SYDNEY (REUTERS) – Panic buying of toilet rolls and food drove a record jump in Australian retail sales in March, but any economic windfall was sharply curtailed as much of the surge came in prices rather than in the overall volume of goods.

In any case, sales likely dived in April as strict social distancing rules and the closure of many businesses hammered spending on everything from eating out to fashion retailing.

On first blush the numbers for March seemed unbelievably strong with sales climbing 8.5 per cent from February, the largest increase since the series began in 1982.

Food sales alone jumped 24 per cent as consumers rushed to stockpile pasta and tinned goods, while sales of liquor shot up 30 per cent. Soup sales soared 180 per cent, flour more than 140 per cent and toilet rolls 115 per cent, said the Australian Bureau of Statistics on Wednesday (May 6).

Household goods also boomed as Australians bought all the gear needed to work from home for the first time.

“There was unprecedented demand in food retailing, household goods, and other retailing,” said Ben James, Director of Quarterly Economy Wide Surveys.

On the other side, sales fell in cafes, restaurants and takeaway food services, clothing, footwear and personal accessory retailing.

The net result was that total sales hit an all-time high of A$30.1 billion (S$27.4 billion) in March, a whopping rise of A$2.3 billion from the previous month.

However, there was a sting in the tail for gross domestic product (GDP) since much of the gain came from higher prices not volumes, particularly for food.

This meant that sales adjusted for inflation gained only 0.7 per cent in the March quarter, when analysts had looked for a much stronger increase of 1.7 per cent, and limited the contribution to GDP.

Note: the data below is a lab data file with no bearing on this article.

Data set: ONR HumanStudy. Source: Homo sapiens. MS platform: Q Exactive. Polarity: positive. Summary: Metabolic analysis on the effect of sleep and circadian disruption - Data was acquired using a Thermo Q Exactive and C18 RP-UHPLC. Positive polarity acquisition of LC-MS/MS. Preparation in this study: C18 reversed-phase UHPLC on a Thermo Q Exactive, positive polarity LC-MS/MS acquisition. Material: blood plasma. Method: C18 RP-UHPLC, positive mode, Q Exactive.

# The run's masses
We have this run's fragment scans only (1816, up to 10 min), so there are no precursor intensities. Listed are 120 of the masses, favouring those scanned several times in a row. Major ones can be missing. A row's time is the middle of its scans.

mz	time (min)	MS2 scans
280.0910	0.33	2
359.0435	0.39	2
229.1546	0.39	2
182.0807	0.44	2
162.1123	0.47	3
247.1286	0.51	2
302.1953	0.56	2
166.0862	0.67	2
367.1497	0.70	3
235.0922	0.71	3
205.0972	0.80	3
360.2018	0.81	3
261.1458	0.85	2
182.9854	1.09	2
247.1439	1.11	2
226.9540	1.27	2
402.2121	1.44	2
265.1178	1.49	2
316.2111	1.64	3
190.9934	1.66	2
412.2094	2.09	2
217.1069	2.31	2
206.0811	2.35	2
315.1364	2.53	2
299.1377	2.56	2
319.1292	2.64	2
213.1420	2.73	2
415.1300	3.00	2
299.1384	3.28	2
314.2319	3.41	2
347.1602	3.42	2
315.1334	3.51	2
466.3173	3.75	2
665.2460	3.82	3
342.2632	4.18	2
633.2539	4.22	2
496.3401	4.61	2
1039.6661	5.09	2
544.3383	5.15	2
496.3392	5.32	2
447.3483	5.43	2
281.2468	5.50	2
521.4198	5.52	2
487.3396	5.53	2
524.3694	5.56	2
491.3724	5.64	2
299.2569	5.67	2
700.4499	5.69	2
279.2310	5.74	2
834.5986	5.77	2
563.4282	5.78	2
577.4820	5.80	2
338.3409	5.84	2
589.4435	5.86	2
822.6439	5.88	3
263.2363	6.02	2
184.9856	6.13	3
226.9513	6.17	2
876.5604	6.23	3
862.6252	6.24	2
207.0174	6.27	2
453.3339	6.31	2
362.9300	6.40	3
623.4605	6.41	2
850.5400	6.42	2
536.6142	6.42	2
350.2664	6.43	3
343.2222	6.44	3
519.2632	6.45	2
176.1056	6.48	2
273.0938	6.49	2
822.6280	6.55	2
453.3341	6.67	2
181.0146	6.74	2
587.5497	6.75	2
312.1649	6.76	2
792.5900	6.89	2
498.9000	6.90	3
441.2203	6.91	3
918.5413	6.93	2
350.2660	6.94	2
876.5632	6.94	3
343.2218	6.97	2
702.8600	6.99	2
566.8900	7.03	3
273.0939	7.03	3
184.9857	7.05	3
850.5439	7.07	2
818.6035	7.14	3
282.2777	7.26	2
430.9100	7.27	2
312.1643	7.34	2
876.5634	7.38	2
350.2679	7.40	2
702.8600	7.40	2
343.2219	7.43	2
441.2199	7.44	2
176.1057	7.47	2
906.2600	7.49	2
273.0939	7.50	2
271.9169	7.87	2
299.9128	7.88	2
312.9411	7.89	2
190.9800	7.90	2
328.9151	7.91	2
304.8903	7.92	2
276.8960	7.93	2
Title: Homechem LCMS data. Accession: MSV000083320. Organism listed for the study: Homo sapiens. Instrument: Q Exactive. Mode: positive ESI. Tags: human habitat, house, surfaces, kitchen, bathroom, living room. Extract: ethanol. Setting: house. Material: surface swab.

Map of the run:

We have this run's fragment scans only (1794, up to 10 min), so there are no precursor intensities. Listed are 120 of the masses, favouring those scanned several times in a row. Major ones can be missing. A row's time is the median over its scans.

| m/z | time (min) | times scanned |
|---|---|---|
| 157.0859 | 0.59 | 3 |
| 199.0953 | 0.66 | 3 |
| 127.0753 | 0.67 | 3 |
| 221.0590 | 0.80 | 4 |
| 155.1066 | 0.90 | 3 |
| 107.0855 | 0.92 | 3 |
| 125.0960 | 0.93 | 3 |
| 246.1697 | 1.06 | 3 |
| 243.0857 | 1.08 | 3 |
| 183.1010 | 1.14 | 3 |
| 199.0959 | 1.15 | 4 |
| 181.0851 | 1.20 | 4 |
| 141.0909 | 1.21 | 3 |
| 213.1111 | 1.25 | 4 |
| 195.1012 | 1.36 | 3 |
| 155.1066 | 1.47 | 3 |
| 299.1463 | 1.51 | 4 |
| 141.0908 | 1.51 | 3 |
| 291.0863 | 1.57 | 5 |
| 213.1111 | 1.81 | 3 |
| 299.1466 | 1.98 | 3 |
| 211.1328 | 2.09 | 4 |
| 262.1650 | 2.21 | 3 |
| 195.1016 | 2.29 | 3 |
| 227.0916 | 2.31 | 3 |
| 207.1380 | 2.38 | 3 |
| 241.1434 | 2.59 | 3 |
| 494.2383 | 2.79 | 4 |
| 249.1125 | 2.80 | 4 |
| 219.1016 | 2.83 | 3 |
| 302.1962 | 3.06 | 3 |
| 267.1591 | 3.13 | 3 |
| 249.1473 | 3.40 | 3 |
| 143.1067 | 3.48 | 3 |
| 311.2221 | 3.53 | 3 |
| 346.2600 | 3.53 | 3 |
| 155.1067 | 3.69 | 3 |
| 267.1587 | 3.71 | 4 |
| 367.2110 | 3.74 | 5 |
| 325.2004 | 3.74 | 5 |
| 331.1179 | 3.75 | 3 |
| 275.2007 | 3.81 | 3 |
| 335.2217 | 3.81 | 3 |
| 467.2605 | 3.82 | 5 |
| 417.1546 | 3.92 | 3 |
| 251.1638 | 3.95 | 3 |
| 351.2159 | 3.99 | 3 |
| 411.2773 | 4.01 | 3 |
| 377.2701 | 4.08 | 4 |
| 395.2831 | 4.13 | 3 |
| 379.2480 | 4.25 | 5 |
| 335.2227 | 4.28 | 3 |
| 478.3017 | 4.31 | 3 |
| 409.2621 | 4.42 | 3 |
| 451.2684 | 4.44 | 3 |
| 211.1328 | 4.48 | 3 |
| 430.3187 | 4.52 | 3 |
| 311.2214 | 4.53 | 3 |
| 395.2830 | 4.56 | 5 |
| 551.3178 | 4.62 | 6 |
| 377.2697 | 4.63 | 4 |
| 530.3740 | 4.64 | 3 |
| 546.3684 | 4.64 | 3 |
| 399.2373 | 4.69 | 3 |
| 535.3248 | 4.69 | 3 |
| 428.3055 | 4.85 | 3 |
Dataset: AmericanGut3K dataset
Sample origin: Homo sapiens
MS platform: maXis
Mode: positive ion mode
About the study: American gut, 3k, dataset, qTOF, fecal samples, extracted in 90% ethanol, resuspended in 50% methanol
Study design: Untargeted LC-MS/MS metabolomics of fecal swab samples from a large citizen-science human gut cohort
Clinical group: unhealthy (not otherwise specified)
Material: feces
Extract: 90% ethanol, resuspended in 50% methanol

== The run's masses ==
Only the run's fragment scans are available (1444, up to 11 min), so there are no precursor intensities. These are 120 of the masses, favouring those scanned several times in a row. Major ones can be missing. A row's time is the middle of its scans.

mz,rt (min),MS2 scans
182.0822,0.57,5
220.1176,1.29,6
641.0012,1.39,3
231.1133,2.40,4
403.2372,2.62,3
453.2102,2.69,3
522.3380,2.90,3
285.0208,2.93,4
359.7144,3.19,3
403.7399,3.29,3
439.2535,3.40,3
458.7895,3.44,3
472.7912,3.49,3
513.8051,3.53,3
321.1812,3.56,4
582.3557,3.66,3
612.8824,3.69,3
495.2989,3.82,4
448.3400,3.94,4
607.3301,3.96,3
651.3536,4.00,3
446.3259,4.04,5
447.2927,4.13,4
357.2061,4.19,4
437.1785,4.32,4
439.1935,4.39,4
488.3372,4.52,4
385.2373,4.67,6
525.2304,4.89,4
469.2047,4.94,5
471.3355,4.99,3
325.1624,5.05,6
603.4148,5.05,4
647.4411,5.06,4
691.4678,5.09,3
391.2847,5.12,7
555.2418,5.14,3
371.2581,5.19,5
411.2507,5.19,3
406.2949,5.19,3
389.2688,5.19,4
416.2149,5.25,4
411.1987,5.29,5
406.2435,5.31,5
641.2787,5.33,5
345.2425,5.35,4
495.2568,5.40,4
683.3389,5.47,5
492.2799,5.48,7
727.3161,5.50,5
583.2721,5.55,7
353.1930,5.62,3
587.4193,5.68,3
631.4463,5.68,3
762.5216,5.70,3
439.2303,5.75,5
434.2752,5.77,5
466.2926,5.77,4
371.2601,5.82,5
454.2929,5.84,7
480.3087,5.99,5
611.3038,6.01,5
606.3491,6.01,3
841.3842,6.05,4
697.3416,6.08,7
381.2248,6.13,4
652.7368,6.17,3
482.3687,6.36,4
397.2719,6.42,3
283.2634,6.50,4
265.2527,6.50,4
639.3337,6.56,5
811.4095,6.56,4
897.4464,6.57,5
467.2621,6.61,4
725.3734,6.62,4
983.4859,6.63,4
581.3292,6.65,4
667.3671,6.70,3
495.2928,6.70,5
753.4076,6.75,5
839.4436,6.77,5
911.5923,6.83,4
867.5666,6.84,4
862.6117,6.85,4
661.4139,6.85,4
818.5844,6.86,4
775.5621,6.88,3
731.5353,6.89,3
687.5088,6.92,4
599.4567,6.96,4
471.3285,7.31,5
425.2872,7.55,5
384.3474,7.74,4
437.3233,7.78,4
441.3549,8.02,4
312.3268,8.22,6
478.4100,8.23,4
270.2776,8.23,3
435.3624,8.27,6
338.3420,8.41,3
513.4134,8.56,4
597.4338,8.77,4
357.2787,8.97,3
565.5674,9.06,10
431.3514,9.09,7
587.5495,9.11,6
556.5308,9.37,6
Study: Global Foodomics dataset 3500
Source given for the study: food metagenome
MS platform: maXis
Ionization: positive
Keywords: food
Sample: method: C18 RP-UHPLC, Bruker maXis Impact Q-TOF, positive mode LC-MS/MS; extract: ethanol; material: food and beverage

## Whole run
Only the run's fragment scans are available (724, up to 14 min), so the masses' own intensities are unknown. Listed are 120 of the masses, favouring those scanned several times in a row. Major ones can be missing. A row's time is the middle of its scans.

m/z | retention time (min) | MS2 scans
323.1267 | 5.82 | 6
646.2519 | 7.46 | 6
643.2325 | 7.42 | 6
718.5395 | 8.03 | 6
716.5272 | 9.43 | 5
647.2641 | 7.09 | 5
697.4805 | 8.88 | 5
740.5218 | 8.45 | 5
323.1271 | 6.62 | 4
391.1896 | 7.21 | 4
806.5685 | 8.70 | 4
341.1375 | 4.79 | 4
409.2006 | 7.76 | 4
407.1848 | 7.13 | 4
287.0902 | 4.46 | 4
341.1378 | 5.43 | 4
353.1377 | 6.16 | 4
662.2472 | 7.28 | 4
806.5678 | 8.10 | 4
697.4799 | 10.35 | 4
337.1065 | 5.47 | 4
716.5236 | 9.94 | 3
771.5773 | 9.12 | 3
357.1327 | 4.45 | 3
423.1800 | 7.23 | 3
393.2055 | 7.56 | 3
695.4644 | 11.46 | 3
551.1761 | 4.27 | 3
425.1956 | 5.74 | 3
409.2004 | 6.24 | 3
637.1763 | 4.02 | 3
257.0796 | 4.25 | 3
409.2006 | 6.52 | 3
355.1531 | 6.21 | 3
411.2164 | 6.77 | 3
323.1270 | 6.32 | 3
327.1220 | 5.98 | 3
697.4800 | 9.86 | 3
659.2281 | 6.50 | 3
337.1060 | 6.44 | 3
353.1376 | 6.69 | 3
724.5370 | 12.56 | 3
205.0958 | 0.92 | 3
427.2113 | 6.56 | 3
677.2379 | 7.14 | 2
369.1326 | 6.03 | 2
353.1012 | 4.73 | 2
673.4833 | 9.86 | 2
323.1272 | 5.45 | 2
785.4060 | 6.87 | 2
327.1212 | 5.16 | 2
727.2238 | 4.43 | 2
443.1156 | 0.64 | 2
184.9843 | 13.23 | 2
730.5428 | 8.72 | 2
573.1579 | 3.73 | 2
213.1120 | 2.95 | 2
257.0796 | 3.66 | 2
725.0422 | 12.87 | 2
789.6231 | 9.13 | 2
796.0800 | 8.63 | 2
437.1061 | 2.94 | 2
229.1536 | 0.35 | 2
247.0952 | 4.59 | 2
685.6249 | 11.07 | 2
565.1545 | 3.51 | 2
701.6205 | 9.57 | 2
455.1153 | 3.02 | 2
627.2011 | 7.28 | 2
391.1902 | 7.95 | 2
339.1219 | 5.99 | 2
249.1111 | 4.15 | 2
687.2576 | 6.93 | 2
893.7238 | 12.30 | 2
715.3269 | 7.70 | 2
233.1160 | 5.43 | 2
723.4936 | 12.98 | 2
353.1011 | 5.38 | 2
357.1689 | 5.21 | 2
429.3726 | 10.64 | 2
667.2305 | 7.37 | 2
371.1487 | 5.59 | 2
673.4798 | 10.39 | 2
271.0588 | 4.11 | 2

In all prices jumped 1.9 per cent in the quarter for the steepest increase since the introduction of a sales tax in 2000.

“The big surprise was a softer than expected result for real retail sales over Q1, with much of the spectacular stock-piling driven surge in March monthly nominal sales due to prices rather than volumes,” said Westpac senior economist Matthew Hassan.

That in turn made it more likely GDP shrank in the March quarter, ahead of what is certain to be a shocking June quarter.

Reserve Bank of Australia (RBA) Governor Philip Lowe on Tuesday said their base case was for a 10 per cent contraction in GDP in the six months to June, easily the largest on record.

Prime Minister Scott Morrison lamented that lockdowns were costing the economy A$4 billion a week and vowed to start easing national restrictions as early as Friday, with the aim of fully re-opening by July.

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